Asthma is a chronic disease characterized by recurrent attacks of breathlessness and wheezing, which vary in severity and frequency from person to person. During an asthma attack, the lining of the bronchial tubes swells, causing the airways to narrow and reducing the flow of air into and out of the lungs.
The causes of asthma are not completely understood. However, risk factors for developing asthma include inhaling asthma “triggers”, such as allergens, tobacco smoke and chemical irritants. Asthma cannot be cured, but appropriate management can control the disorder and enable people to enjoy a good quality of life.
Q: What triggers an asthma attack?
A: Although the fundamental causes of asthma are not completely understood, the strongest risk factors for developing asthma are inhaled asthma triggers. These include:
indoor allergens (for example house dust mites in bedding, carpets and stuffed furniture, pollution and pet dander);
outdoor allergens (such as pollens and moulds);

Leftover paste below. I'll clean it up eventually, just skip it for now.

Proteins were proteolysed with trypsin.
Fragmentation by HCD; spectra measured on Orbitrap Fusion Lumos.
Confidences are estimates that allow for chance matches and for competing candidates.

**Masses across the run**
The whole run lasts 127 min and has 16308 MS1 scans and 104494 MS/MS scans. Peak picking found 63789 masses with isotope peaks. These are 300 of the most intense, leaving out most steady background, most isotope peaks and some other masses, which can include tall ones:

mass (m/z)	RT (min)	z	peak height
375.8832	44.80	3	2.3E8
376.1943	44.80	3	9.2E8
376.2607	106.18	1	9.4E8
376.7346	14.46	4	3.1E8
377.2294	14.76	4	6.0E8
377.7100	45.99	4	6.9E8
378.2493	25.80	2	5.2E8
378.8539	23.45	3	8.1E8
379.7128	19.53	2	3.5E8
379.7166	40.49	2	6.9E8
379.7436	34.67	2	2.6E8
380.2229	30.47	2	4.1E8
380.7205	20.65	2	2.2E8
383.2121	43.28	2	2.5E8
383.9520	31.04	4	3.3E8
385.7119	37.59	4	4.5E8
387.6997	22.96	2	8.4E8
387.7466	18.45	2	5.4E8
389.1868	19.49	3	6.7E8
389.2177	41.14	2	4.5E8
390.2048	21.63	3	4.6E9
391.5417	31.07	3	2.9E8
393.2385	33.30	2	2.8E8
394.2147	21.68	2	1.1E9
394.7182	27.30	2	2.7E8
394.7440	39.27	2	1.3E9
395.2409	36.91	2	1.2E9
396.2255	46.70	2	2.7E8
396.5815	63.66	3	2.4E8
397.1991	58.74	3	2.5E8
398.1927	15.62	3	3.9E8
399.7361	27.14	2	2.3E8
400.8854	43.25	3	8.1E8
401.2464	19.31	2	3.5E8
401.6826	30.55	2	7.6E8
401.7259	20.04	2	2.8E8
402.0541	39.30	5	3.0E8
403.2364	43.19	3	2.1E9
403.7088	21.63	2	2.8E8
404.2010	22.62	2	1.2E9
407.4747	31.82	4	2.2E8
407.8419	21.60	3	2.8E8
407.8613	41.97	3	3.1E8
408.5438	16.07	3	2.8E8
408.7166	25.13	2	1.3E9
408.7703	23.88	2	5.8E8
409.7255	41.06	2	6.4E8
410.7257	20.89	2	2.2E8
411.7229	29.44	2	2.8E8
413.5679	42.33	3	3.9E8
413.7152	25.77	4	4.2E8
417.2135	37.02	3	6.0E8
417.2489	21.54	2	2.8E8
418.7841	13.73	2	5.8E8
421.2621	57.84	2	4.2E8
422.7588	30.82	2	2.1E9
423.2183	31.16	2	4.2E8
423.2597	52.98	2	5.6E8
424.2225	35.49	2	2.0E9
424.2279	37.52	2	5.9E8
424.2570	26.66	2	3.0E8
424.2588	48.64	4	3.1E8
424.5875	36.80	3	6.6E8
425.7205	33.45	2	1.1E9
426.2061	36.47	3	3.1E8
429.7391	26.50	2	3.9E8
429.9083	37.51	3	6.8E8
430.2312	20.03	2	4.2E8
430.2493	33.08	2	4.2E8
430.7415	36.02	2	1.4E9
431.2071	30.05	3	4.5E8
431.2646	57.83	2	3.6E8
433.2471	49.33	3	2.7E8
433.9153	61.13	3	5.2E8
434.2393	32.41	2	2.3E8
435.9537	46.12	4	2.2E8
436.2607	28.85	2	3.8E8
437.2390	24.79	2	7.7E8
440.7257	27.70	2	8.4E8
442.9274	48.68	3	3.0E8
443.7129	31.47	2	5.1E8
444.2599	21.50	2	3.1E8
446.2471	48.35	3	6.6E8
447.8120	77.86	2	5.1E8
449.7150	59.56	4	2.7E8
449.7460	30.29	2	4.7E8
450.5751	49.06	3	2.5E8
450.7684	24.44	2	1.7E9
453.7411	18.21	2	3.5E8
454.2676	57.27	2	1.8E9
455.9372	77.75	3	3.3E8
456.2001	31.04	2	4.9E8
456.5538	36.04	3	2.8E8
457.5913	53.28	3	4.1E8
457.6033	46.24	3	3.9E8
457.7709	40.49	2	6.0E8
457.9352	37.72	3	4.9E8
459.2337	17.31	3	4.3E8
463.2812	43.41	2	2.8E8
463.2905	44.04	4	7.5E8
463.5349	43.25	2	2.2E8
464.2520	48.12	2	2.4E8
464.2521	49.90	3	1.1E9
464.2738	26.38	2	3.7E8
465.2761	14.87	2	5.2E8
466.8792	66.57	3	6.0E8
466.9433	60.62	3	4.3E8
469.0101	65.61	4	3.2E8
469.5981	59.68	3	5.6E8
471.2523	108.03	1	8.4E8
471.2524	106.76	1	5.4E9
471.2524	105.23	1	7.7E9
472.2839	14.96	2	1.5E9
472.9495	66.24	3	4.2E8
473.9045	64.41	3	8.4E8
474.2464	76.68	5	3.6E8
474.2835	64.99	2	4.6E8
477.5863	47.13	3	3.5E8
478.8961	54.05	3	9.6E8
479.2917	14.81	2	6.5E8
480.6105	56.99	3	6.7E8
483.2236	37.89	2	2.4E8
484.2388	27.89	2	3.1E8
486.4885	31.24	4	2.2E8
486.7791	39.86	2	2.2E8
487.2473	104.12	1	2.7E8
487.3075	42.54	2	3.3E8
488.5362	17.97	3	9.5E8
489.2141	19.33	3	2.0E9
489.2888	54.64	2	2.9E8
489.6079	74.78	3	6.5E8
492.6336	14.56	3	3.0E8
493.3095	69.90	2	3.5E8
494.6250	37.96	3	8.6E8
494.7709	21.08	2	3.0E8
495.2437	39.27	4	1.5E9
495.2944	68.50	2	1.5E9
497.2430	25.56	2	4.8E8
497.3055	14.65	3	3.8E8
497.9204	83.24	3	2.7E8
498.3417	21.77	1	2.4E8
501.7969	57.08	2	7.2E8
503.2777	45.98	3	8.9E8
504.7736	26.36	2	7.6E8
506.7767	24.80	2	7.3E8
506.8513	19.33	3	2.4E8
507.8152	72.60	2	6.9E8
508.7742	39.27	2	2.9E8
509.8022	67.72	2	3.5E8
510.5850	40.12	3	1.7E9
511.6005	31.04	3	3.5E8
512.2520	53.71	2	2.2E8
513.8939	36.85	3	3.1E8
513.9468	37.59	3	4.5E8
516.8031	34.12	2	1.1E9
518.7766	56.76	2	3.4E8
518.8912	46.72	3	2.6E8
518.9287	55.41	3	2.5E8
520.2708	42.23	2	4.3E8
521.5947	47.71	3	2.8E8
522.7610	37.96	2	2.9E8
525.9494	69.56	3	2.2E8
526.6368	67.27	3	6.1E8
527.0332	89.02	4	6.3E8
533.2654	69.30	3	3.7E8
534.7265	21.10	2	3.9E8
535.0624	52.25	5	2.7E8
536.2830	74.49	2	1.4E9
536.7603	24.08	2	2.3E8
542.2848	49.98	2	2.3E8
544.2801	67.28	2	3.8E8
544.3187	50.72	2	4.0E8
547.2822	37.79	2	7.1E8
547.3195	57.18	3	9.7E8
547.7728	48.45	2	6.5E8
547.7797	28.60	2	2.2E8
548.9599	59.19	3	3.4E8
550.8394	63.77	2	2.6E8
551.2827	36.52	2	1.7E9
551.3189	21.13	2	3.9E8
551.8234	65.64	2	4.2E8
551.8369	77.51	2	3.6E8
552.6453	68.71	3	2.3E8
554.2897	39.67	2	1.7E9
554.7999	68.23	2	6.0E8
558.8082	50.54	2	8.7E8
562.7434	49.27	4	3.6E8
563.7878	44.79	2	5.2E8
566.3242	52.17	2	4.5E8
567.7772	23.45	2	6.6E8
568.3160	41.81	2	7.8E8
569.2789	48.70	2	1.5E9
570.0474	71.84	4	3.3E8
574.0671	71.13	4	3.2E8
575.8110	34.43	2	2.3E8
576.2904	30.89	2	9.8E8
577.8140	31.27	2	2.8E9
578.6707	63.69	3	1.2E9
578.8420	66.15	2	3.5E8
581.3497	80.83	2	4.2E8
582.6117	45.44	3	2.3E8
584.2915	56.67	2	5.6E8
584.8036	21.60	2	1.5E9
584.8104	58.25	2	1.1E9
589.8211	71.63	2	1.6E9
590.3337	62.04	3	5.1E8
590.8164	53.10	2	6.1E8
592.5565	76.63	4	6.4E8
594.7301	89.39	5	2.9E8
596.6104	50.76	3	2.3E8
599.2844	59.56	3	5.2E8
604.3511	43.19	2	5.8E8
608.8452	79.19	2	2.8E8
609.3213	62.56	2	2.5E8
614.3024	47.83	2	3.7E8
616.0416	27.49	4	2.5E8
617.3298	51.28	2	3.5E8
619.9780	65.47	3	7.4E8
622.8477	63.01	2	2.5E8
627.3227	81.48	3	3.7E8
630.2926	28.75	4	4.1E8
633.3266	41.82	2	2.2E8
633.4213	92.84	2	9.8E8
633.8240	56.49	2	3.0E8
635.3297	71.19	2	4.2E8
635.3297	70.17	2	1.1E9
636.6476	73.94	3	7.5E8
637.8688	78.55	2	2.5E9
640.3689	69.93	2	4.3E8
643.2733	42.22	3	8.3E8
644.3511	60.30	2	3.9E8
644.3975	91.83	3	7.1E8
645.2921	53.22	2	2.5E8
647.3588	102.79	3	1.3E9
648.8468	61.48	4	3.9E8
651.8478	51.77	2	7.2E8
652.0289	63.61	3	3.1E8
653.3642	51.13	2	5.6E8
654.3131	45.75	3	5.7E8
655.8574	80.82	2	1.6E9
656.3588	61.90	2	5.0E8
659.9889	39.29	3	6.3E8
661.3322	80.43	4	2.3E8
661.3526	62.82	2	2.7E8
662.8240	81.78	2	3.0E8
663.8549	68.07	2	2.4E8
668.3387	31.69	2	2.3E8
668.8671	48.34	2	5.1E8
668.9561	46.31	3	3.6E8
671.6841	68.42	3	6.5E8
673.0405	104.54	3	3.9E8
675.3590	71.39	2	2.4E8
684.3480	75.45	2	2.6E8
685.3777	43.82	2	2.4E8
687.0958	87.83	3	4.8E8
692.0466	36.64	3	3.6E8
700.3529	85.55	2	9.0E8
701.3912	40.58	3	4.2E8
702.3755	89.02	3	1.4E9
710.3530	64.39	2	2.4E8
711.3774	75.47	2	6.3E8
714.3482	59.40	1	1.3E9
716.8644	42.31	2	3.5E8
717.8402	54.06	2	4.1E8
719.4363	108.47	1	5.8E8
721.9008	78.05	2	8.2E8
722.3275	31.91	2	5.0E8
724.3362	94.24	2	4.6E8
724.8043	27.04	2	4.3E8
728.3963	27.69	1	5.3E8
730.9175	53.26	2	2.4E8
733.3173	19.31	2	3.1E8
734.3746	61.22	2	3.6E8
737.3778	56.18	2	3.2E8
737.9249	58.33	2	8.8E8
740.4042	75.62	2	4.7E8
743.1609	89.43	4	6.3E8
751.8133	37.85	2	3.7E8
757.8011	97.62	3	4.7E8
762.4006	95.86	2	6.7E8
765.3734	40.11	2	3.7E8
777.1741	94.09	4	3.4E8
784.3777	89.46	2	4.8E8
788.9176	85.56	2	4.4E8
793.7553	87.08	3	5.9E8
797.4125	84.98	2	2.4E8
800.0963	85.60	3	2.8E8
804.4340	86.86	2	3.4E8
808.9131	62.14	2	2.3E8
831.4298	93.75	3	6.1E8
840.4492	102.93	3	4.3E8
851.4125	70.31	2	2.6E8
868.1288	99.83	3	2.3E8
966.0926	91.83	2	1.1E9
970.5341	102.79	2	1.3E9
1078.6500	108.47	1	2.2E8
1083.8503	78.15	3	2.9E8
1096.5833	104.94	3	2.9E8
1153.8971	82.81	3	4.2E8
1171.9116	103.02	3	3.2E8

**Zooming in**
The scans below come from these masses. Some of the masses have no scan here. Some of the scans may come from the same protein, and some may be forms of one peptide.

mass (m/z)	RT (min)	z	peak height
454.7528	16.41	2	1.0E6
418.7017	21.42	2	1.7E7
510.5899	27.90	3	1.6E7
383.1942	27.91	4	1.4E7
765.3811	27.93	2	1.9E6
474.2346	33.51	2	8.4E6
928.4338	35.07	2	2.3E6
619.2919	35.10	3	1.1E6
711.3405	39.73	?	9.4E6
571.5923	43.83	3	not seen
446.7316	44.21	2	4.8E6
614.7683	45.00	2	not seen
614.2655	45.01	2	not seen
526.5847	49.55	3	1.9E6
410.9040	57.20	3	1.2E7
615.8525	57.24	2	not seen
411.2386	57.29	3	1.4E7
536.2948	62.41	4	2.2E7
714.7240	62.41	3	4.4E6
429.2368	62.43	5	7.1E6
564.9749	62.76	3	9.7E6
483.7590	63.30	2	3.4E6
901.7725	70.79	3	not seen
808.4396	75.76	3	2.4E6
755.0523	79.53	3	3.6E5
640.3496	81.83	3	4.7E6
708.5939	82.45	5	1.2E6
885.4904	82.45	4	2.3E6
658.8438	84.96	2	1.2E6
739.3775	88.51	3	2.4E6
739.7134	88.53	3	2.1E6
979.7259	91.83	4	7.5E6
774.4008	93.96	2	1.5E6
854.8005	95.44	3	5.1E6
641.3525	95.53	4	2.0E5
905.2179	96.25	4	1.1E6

tobacco smoke; and
chemical irritants in the workplace.
Other triggers can include cold air, extreme emotional arousal such as anger or fear, and physical exercise. In some people, asthma can even be triggered by certain medications, such as aspirin and other non-steroid anti-inflammatory drugs, and beta-blockers (which are used to treat high blood pressure, heart conditions and migraine). Urbanization has also been associated with an increase in asthma, however the exact nature of this relationship is unclear.
According to WHO estimates, 235 million people suffer from asthma globally. Although asthma cannot be cured, appropriate management can control the disorder and enable people to enjoy good quality of life. In addition, some children with milder forms of asthma outgrow their symptoms with age
The Express News